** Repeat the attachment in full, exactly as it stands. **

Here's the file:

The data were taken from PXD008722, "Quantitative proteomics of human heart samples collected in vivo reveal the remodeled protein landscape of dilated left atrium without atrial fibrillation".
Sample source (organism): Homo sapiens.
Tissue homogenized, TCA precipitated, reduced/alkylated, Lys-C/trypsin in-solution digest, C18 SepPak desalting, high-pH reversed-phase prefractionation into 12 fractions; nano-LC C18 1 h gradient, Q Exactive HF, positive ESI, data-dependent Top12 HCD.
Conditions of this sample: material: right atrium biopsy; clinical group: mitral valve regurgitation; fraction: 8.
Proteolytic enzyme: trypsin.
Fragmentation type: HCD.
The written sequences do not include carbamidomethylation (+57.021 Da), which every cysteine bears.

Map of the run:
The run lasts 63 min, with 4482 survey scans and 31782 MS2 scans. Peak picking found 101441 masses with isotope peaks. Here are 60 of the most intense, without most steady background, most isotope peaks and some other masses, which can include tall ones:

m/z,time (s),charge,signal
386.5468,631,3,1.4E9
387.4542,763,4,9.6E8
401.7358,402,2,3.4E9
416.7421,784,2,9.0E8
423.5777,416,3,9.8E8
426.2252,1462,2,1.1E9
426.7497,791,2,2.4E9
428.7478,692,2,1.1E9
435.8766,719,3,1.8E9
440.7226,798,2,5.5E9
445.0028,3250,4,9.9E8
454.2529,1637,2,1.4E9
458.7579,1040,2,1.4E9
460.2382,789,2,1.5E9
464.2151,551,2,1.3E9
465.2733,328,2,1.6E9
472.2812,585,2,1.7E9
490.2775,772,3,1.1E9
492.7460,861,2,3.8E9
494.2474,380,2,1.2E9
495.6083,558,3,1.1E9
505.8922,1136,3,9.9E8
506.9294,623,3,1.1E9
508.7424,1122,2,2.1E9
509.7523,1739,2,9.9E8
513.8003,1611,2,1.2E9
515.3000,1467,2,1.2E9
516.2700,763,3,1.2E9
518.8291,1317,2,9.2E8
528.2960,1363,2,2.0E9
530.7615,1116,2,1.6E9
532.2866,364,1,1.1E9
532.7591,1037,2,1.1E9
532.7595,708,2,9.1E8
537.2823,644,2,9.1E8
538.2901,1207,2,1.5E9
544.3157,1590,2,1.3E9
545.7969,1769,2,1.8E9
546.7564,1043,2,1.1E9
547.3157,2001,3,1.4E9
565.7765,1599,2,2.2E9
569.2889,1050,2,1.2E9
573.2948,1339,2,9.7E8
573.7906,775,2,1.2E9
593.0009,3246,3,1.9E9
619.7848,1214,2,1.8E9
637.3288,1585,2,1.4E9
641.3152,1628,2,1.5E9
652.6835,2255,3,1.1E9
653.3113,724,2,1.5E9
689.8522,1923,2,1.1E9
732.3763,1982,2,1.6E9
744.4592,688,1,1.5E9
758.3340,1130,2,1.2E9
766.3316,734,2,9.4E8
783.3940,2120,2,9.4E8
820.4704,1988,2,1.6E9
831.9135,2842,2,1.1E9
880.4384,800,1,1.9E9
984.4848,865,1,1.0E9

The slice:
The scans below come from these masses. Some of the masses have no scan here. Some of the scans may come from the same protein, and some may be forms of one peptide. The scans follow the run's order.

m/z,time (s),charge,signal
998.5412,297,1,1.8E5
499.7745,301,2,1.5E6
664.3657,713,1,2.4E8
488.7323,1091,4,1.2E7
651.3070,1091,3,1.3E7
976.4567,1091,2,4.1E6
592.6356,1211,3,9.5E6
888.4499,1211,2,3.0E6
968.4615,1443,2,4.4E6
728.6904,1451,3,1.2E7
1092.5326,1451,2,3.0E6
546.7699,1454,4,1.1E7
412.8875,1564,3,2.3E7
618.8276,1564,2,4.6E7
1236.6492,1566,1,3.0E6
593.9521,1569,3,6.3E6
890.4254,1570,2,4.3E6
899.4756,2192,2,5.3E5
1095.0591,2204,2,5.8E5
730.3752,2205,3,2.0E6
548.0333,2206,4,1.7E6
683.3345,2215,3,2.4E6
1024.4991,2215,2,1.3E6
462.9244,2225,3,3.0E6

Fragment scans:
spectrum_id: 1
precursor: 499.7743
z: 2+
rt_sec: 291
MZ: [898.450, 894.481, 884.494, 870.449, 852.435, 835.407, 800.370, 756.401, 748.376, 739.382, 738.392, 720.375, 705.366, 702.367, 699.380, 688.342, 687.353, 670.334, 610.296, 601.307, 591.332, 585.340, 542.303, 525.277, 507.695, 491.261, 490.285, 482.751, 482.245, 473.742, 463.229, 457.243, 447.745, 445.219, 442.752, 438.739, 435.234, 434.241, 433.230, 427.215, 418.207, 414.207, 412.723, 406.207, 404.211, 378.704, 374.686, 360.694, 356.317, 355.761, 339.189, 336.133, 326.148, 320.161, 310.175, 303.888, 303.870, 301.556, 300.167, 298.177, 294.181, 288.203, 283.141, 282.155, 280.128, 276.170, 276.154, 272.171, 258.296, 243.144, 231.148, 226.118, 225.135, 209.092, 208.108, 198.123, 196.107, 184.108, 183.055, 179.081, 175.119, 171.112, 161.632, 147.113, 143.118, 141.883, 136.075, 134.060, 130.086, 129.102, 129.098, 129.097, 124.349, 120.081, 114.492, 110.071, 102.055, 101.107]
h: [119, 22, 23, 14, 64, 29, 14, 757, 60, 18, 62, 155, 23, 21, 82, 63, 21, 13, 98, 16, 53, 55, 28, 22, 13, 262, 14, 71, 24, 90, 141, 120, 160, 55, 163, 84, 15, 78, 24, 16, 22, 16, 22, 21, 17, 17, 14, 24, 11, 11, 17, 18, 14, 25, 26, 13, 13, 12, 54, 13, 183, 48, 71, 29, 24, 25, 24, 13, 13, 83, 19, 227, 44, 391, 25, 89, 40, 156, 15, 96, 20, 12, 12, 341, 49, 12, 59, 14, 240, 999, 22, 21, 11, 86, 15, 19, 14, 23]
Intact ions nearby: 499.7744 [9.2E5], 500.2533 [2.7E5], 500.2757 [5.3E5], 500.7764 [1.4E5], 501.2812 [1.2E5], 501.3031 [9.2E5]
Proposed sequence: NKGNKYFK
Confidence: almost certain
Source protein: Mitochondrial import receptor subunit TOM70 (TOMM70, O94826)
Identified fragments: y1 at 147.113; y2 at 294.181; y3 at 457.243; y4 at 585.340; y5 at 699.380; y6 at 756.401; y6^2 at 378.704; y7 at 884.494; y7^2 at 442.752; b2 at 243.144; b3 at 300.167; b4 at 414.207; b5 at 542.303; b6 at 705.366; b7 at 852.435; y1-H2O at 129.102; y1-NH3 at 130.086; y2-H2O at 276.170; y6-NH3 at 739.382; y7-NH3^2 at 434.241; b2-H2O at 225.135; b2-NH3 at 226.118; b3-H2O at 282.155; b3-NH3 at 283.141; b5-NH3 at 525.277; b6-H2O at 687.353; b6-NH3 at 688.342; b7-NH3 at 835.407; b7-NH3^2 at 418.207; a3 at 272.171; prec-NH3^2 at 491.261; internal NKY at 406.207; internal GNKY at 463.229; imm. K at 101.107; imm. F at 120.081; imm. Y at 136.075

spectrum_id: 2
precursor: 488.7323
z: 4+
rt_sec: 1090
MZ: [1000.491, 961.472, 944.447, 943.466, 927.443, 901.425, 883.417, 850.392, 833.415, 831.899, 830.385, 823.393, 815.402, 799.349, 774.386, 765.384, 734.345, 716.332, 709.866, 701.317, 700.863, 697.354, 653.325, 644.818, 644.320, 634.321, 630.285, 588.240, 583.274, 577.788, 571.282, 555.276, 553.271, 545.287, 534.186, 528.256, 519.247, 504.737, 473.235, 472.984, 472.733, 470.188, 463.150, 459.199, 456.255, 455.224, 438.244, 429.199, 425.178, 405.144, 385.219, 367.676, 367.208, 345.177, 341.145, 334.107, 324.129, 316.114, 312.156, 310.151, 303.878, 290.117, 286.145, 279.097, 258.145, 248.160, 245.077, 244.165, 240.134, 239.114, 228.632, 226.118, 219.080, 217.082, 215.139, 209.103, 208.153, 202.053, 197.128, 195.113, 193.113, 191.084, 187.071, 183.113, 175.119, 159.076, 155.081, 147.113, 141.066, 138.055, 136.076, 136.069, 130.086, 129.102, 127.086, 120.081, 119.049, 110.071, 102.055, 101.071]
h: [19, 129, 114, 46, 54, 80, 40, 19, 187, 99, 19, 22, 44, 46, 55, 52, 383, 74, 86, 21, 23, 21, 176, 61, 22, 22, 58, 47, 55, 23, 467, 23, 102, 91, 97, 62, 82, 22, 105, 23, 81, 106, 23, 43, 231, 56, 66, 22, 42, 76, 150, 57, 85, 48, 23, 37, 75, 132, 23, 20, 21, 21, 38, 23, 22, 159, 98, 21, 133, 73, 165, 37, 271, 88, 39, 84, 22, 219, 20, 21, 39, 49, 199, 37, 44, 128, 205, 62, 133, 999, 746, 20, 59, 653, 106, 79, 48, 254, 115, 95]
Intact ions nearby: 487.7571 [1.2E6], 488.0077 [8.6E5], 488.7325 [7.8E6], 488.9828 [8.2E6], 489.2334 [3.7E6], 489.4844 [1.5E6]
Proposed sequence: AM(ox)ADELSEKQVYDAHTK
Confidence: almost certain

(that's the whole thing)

The data were taken from PXD008722, "Quantitative proteomics of human heart samples collected in vivo reveal the remodeled protein landscape of dilated left atrium without atrial fibrillation".
Sample source (organism): Homo sapiens.
Tissue homogenized, TCA precipitated, reduced/alkylated, Lys-C/trypsin in-solution digest, C18 SepPak desalting, high-pH reversed-phase prefractionation into 12 fractions; nano-LC C18 1 h gradient, Q Exactive HF, positive ESI, data-dependent Top12 HCD.
Conditions of this sample: material: right atrium biopsy; clinical group: mitral valve regurgitation; fraction: 8.
Proteolytic enzyme: trypsin.
Fragmentation type: HCD.
The written sequences do not include carbamidomethylation (+57.021 Da), which every cysteine bears.

Map of the run:
The run lasts 63 min, with 4482 survey scans and 31782 MS2 scans. Peak picking found 101441 masses with isotope peaks. Here are 60 of the most intense, without most steady background, most isotope peaks and some other masses, which can include tall ones:

m/z,time (s),charge,signal
386.5468,631,3,1.4E9
387.4542,763,4,9.6E8
401.7358,402,2,3.4E9
416.7421,784,2,9.0E8
423.5777,416,3,9.8E8
426.2252,1462,2,1.1E9
426.7497,791,2,2.4E9
428.7478,692,2,1.1E9
435.8766,719,3,1.8E9
440.7226,798,2,5.5E9
445.0028,3250,4,9.9E8
454.2529,1637,2,1.4E9
458.7579,1040,2,1.4E9
460.2382,789,2,1.5E9
464.2151,551,2,1.3E9
465.2733,328,2,1.6E9
472.2812,585,2,1.7E9
490.2775,772,3,1.1E9
492.7460,861,2,3.8E9
494.2474,380,2,1.2E9
495.6083,558,3,1.1E9
505.8922,1136,3,9.9E8
506.9294,623,3,1.1E9
508.7424,1122,2,2.1E9
509.7523,1739,2,9.9E8
513.8003,1611,2,1.2E9
515.3000,1467,2,1.2E9
516.2700,763,3,1.2E9
518.8291,1317,2,9.2E8
528.2960,1363,2,2.0E9
530.7615,1116,2,1.6E9
532.2866,364,1,1.1E9
532.7591,1037,2,1.1E9
532.7595,708,2,9.1E8
537.2823,644,2,9.1E8
538.2901,1207,2,1.5E9
544.3157,1590,2,1.3E9
545.7969,1769,2,1.8E9
546.7564,1043,2,1.1E9
547.3157,2001,3,1.4E9
565.7765,1599,2,2.2E9
569.2889,1050,2,1.2E9
573.2948,1339,2,9.7E8
573.7906,775,2,1.2E9
593.0009,3246,3,1.9E9
619.7848,1214,2,1.8E9
637.3288,1585,2,1.4E9
641.3152,1628,2,1.5E9
652.6835,2255,3,1.1E9
653.3113,724,2,1.5E9
689.8522,1923,2,1.1E9
732.3763,1982,2,1.6E9
744.4592,688,1,1.5E9
758.3340,1130,2,1.2E9
766.3316,734,2,9.4E8
783.3940,2120,2,9.4E8
820.4704,1988,2,1.6E9
831.9135,2842,2,1.1E9
880.4384,800,1,1.9E9
984.4848,865,1,1.0E9

The slice:
The scans below come from these masses. Some of the masses have no scan here. Some of the scans may come from the same protein, and some may be forms of one peptide. The scans follow the run's order.

m/z,time (s),charge,signal
998.5412,297,1,1.8E5
499.7745,301,2,1.5E6
664.3657,713,1,2.4E8
488.7323,1091,4,1.2E7
651.3070,1091,3,1.3E7
976.4567,1091,2,4.1E6
592.6356,1211,3,9.5E6
888.4499,1211,2,3.0E6
968.4615,1443,2,4.4E6
728.6904,1451,3,1.2E7
1092.5326,1451,2,3.0E6
546.7699,1454,4,1.1E7
412.8875,1564,3,2.3E7
618.8276,1564,2,4.6E7
1236.6492,1566,1,3.0E6
593.9521,1569,3,6.3E6
890.4254,1570,2,4.3E6
899.4756,2192,2,5.3E5
1095.0591,2204,2,5.8E5
730.3752,2205,3,2.0E6
548.0333,2206,4,1.7E6
683.3345,2215,3,2.4E6
1024.4991,2215,2,1.3E6
462.9244,2225,3,3.0E6

Fragment scans:
spectrum_id: 1
precursor: 499.7743
z: 2+
rt_sec: 291
MZ: [898.450, 894.481, 884.494, 870.449, 852.435, 835.407, 800.370, 756.401, 748.376, 739.382, 738.392, 720.375, 705.366, 702.367, 699.380, 688.342, 687.353, 670.334, 610.296, 601.307, 591.332, 585.340, 542.303, 525.277, 507.695, 491.261, 490.285, 482.751, 482.245, 473.742, 463.229, 457.243, 447.745, 445.219, 442.752, 438.739, 435.234, 434.241, 433.230, 427.215, 418.207, 414.207, 412.723, 406.207, 404.211, 378.704, 374.686, 360.694, 356.317, 355.761, 339.189, 336.133, 326.148, 320.161, 310.175, 303.888, 303.870, 301.556, 300.167, 298.177, 294.181, 288.203, 283.141, 282.155, 280.128, 276.170, 276.154, 272.171, 258.296, 243.144, 231.148, 226.118, 225.135, 209.092, 208.108, 198.123, 196.107, 184.108, 183.055, 179.081, 175.119, 171.112, 161.632, 147.113, 143.118, 141.883, 136.075, 134.060, 130.086, 129.102, 129.098, 129.097, 124.349, 120.081, 114.492, 110.071, 102.055, 101.107]
h: [119, 22, 23, 14, 64, 29, 14, 757, 60, 18, 62, 155, 23, 21, 82, 63, 21, 13, 98, 16, 53, 55, 28, 22, 13, 262, 14, 71, 24, 90, 141, 120, 160, 55, 163, 84, 15, 78, 24, 16, 22, 16, 22, 21, 17, 17, 14, 24, 11, 11, 17, 18, 14, 25, 26, 13, 13, 12, 54, 13, 183, 48, 71, 29, 24, 25, 24, 13, 13, 83, 19, 227, 44, 391, 25, 89, 40, 156, 15, 96, 20, 12, 12, 341, 49, 12, 59, 14, 240, 999, 22, 21, 11, 86, 15, 19, 14, 23]
Intact ions nearby: 499.7744 [9.2E5], 500.2533 [2.7E5], 500.2757 [5.3E5], 500.7764 [1.4E5], 501.2812 [1.2E5], 501.3031 [9.2E5]
Proposed sequence: NKGNKYFK
Confidence: almost certain
Source protein: Mitochondrial import receptor subunit TOM70 (TOMM70, O94826)
Identified fragments: y1 at 147.113; y2 at 294.181; y3 at 457.243; y4 at 585.340; y5 at 699.380; y6 at 756.401; y6^2 at 378.704; y7 at 884.494; y7^2 at 442.752; b2 at 243.144; b3 at 300.167; b4 at 414.207; b5 at 542.303; b6 at 705.366; b7 at 852.435; y1-H2O at 129.102; y1-NH3 at 130.086; y2-H2O at 276.170; y6-NH3 at 739.382; y7-NH3^2 at 434.241; b2-H2O at 225.135; b2-NH3 at 226.118; b3-H2O at 282.155; b3-NH3 at 283.141; b5-NH3 at 525.277; b6-H2O at 687.353; b6-NH3 at 688.342; b7-NH3 at 835.407; b7-NH3^2 at 418.207; a3 at 272.171; prec-NH3^2 at 491.261; internal NKY at 406.207; internal GNKY at 463.229; imm. K at 101.107; imm. F at 120.081; imm. Y at 136.075

spectrum_id: 2
precursor: 488.7323
z: 4+
rt_sec: 1090
MZ: [1000.491, 961.472, 944.447, 943.466, 927.443, 901.425, 883.417, 850.392, 833.415, 831.899, 830.385, 823.393, 815.402, 799.349, 774.386, 765.384, 734.345, 716.332, 709.866, 701.317, 700.863, 697.354, 653.325, 644.818, 644.320, 634.321, 630.285, 588.240, 583.274, 577.788, 571.282, 555.276, 553.271, 545.287, 534.186, 528.256, 519.247, 504.737, 473.235, 472.984, 472.733, 470.188, 463.150, 459.199, 456.255, 455.224, 438.244, 429.199, 425.178, 405.144, 385.219, 367.676, 367.208, 345.177, 341.145, 334.107, 324.129, 316.114, 312.156, 310.151, 303.878, 290.117, 286.145, 279.097, 258.145, 248.160, 245.077, 244.165, 240.134, 239.114, 228.632, 226.118, 219.080, 217.082, 215.139, 209.103, 208.153, 202.053, 197.128, 195.113, 193.113, 191.084, 187.071, 183.113, 175.119, 159.076, 155.081, 147.113, 141.066, 138.055, 136.076, 136.069, 130.086, 129.102, 127.086, 120.081, 119.049, 110.071, 102.055, 101.071]
h: [19, 129, 114, 46, 54, 80, 40, 19, 187, 99, 19, 22, 44, 46, 55, 52, 383, 74, 86, 21, 23, 21, 176, 61, 22, 22, 58, 47, 55, 23, 467, 23, 102, 91, 97, 62, 82, 22, 105, 23, 81, 106, 23, 43, 231, 56, 66, 22, 42, 76, 150, 57, 85, 48, 23, 37, 75, 132, 23, 20, 21, 21, 38, 23, 22, 159, 98, 21, 133, 73, 165, 37, 271, 88, 39, 84, 22, 219, 20, 21, 39, 49, 199, 37, 44, 128, 205, 62, 133, 999, 746, 20, 59, 653, 106, 79, 48, 254, 115, 95]
Intact ions nearby: 487.7571 [1.2E6], 488.0077 [8.6E5], 488.7325 [7.8E6], 488.9828 [8.2E6], 489.2334 [3.7E6], 489.4844 [1.5E6]
Proposed sequence: AM(ox)ADELSEKQVYDAHTK
Confidence: almost certain